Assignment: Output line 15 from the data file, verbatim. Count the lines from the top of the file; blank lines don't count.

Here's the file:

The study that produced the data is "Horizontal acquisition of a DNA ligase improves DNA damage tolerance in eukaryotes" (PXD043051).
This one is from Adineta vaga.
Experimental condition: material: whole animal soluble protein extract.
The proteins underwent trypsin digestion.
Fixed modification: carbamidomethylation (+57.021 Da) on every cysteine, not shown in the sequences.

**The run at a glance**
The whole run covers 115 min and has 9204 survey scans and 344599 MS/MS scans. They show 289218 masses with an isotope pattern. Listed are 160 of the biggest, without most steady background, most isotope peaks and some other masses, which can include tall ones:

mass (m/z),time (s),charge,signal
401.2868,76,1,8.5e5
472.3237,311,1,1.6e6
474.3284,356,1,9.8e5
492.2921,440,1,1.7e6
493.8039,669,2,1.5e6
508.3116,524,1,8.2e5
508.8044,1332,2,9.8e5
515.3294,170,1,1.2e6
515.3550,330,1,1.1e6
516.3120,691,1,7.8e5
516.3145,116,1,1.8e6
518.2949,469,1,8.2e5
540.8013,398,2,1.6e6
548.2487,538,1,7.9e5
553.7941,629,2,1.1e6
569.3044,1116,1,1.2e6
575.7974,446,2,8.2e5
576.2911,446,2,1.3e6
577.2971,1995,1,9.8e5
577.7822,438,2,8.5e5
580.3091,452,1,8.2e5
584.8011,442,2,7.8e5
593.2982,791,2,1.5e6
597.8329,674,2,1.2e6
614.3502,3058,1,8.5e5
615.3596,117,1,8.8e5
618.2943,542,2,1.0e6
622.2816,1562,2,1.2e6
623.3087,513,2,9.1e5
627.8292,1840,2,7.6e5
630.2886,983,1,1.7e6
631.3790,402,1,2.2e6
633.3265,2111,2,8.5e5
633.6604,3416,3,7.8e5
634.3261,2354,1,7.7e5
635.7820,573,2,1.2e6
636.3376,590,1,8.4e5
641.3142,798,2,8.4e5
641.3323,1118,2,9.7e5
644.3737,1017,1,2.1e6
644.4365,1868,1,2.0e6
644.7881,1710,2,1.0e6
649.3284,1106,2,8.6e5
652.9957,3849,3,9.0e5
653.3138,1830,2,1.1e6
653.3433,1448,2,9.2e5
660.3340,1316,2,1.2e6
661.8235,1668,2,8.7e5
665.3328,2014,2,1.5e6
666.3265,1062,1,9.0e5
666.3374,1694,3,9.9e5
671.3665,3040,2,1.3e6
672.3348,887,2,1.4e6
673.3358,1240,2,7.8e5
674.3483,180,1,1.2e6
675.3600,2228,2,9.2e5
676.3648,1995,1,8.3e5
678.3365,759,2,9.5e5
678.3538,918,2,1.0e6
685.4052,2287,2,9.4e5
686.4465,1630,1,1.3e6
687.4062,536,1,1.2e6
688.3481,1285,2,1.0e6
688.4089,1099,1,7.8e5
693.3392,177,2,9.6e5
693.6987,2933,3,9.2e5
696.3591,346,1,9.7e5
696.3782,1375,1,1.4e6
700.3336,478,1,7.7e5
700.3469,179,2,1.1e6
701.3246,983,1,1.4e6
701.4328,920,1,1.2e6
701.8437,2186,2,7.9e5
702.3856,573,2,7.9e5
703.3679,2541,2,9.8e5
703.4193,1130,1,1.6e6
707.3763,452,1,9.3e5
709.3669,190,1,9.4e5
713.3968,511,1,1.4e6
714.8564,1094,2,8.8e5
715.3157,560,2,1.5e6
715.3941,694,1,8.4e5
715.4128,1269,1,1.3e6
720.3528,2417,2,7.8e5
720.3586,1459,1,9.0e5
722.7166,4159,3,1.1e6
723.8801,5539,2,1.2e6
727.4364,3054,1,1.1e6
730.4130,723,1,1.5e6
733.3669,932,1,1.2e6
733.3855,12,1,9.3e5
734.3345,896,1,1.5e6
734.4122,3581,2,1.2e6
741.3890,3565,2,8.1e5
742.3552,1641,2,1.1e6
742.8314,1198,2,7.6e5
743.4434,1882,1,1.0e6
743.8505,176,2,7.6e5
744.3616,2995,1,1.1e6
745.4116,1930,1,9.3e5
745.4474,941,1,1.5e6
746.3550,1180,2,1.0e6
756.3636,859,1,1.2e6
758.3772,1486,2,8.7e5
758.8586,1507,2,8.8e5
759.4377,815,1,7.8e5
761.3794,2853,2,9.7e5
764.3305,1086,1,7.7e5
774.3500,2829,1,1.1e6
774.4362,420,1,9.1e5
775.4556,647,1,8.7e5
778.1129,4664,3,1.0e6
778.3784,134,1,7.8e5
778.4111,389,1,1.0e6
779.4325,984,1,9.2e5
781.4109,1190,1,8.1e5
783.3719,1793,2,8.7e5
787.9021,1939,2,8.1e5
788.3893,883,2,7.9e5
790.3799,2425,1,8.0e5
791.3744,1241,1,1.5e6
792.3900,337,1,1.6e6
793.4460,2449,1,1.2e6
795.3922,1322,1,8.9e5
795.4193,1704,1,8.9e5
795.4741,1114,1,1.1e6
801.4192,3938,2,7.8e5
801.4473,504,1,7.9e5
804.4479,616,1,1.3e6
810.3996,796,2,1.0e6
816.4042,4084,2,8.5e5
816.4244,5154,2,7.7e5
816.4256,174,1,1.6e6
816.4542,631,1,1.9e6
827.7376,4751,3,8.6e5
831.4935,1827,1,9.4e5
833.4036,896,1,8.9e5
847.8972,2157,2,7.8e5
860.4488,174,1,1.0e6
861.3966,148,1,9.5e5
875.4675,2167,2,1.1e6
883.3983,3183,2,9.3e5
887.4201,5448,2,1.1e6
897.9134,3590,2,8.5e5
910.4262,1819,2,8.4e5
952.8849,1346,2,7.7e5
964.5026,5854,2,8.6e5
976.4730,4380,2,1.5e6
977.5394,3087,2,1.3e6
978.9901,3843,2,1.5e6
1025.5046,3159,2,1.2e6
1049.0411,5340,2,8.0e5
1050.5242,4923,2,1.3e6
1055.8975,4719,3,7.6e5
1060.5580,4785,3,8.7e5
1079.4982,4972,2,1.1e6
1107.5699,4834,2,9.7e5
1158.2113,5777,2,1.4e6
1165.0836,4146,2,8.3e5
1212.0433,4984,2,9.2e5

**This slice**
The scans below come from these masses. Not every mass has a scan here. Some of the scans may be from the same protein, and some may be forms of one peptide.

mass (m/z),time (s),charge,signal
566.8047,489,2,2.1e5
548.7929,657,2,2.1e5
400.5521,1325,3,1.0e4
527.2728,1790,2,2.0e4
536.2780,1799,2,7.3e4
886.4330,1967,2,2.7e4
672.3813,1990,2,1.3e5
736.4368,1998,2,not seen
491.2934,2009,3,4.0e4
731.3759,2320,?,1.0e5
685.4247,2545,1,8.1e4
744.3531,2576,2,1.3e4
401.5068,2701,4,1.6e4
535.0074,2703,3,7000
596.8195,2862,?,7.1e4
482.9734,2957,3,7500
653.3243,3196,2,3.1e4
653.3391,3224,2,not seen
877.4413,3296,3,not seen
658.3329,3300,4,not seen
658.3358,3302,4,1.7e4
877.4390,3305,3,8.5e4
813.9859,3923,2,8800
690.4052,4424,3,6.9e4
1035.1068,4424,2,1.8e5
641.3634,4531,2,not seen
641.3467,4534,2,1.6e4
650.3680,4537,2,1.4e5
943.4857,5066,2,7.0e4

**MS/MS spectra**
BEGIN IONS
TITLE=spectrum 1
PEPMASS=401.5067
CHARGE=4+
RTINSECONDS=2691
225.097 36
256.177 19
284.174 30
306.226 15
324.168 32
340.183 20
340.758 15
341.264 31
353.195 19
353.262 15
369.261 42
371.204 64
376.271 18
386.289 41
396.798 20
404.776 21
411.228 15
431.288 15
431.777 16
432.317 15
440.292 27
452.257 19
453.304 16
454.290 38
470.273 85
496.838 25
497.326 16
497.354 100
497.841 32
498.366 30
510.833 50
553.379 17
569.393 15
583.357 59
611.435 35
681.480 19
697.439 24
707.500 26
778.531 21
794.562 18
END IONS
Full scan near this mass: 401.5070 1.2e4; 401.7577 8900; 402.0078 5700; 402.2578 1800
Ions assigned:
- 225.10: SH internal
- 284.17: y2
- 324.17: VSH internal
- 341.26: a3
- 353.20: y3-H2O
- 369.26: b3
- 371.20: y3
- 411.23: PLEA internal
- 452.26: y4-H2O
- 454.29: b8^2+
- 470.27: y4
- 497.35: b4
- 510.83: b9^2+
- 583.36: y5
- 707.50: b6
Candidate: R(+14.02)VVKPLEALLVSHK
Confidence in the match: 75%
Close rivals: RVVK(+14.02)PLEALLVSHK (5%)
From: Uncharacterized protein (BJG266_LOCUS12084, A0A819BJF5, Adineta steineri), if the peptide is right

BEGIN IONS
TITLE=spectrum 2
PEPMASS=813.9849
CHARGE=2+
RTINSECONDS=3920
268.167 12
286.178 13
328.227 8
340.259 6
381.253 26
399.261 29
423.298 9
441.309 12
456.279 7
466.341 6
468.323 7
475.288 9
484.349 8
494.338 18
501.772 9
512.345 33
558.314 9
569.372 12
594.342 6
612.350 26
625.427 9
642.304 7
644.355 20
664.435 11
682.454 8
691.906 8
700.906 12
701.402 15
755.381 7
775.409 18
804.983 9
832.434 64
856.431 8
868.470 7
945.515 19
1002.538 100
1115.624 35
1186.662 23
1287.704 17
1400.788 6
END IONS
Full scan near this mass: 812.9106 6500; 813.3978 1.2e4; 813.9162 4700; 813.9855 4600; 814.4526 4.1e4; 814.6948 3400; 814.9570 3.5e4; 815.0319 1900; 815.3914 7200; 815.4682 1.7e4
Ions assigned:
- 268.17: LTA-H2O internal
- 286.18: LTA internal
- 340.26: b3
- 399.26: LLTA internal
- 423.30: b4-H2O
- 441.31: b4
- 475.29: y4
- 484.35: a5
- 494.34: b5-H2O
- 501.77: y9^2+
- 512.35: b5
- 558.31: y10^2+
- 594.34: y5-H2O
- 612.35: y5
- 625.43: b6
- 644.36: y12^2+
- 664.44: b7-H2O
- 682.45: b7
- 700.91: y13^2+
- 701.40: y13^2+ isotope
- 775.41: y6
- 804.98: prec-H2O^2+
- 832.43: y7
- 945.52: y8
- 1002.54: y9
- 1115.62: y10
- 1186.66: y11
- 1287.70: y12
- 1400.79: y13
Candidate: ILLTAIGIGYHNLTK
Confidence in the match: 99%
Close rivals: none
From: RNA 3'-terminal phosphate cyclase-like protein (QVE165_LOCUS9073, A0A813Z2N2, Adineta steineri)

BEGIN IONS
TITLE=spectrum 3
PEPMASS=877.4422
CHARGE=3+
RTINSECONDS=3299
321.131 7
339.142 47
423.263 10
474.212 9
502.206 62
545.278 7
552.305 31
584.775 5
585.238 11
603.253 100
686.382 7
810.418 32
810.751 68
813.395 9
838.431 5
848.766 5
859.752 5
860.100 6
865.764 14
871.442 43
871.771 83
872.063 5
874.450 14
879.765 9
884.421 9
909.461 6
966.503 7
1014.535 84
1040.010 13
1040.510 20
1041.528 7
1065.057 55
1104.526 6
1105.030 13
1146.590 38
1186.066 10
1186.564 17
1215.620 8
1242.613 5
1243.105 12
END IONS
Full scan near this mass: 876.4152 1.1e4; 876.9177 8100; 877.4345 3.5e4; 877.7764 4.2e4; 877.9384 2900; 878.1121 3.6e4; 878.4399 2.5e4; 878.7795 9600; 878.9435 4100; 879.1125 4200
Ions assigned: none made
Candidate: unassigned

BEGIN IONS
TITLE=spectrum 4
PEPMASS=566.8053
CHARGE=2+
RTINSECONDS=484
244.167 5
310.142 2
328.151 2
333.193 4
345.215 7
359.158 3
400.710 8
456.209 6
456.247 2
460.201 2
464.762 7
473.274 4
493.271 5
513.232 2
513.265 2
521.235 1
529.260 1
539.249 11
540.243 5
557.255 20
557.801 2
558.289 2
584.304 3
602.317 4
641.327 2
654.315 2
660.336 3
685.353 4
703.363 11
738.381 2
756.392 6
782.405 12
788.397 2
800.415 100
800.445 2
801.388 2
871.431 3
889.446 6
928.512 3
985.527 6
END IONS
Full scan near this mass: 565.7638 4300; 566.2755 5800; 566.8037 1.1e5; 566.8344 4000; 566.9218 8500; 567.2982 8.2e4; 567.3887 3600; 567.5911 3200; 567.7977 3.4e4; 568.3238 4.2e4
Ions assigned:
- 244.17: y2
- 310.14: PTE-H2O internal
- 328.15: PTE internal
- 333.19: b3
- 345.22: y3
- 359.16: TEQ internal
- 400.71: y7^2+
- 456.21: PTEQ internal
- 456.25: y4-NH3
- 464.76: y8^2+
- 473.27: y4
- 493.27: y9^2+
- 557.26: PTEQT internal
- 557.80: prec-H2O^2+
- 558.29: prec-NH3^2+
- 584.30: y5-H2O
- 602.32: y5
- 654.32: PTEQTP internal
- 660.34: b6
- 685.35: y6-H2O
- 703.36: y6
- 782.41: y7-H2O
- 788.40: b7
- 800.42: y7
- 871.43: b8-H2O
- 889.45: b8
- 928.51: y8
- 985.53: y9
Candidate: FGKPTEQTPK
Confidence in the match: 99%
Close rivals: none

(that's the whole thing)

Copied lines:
508.8044,1332,2,9.8e5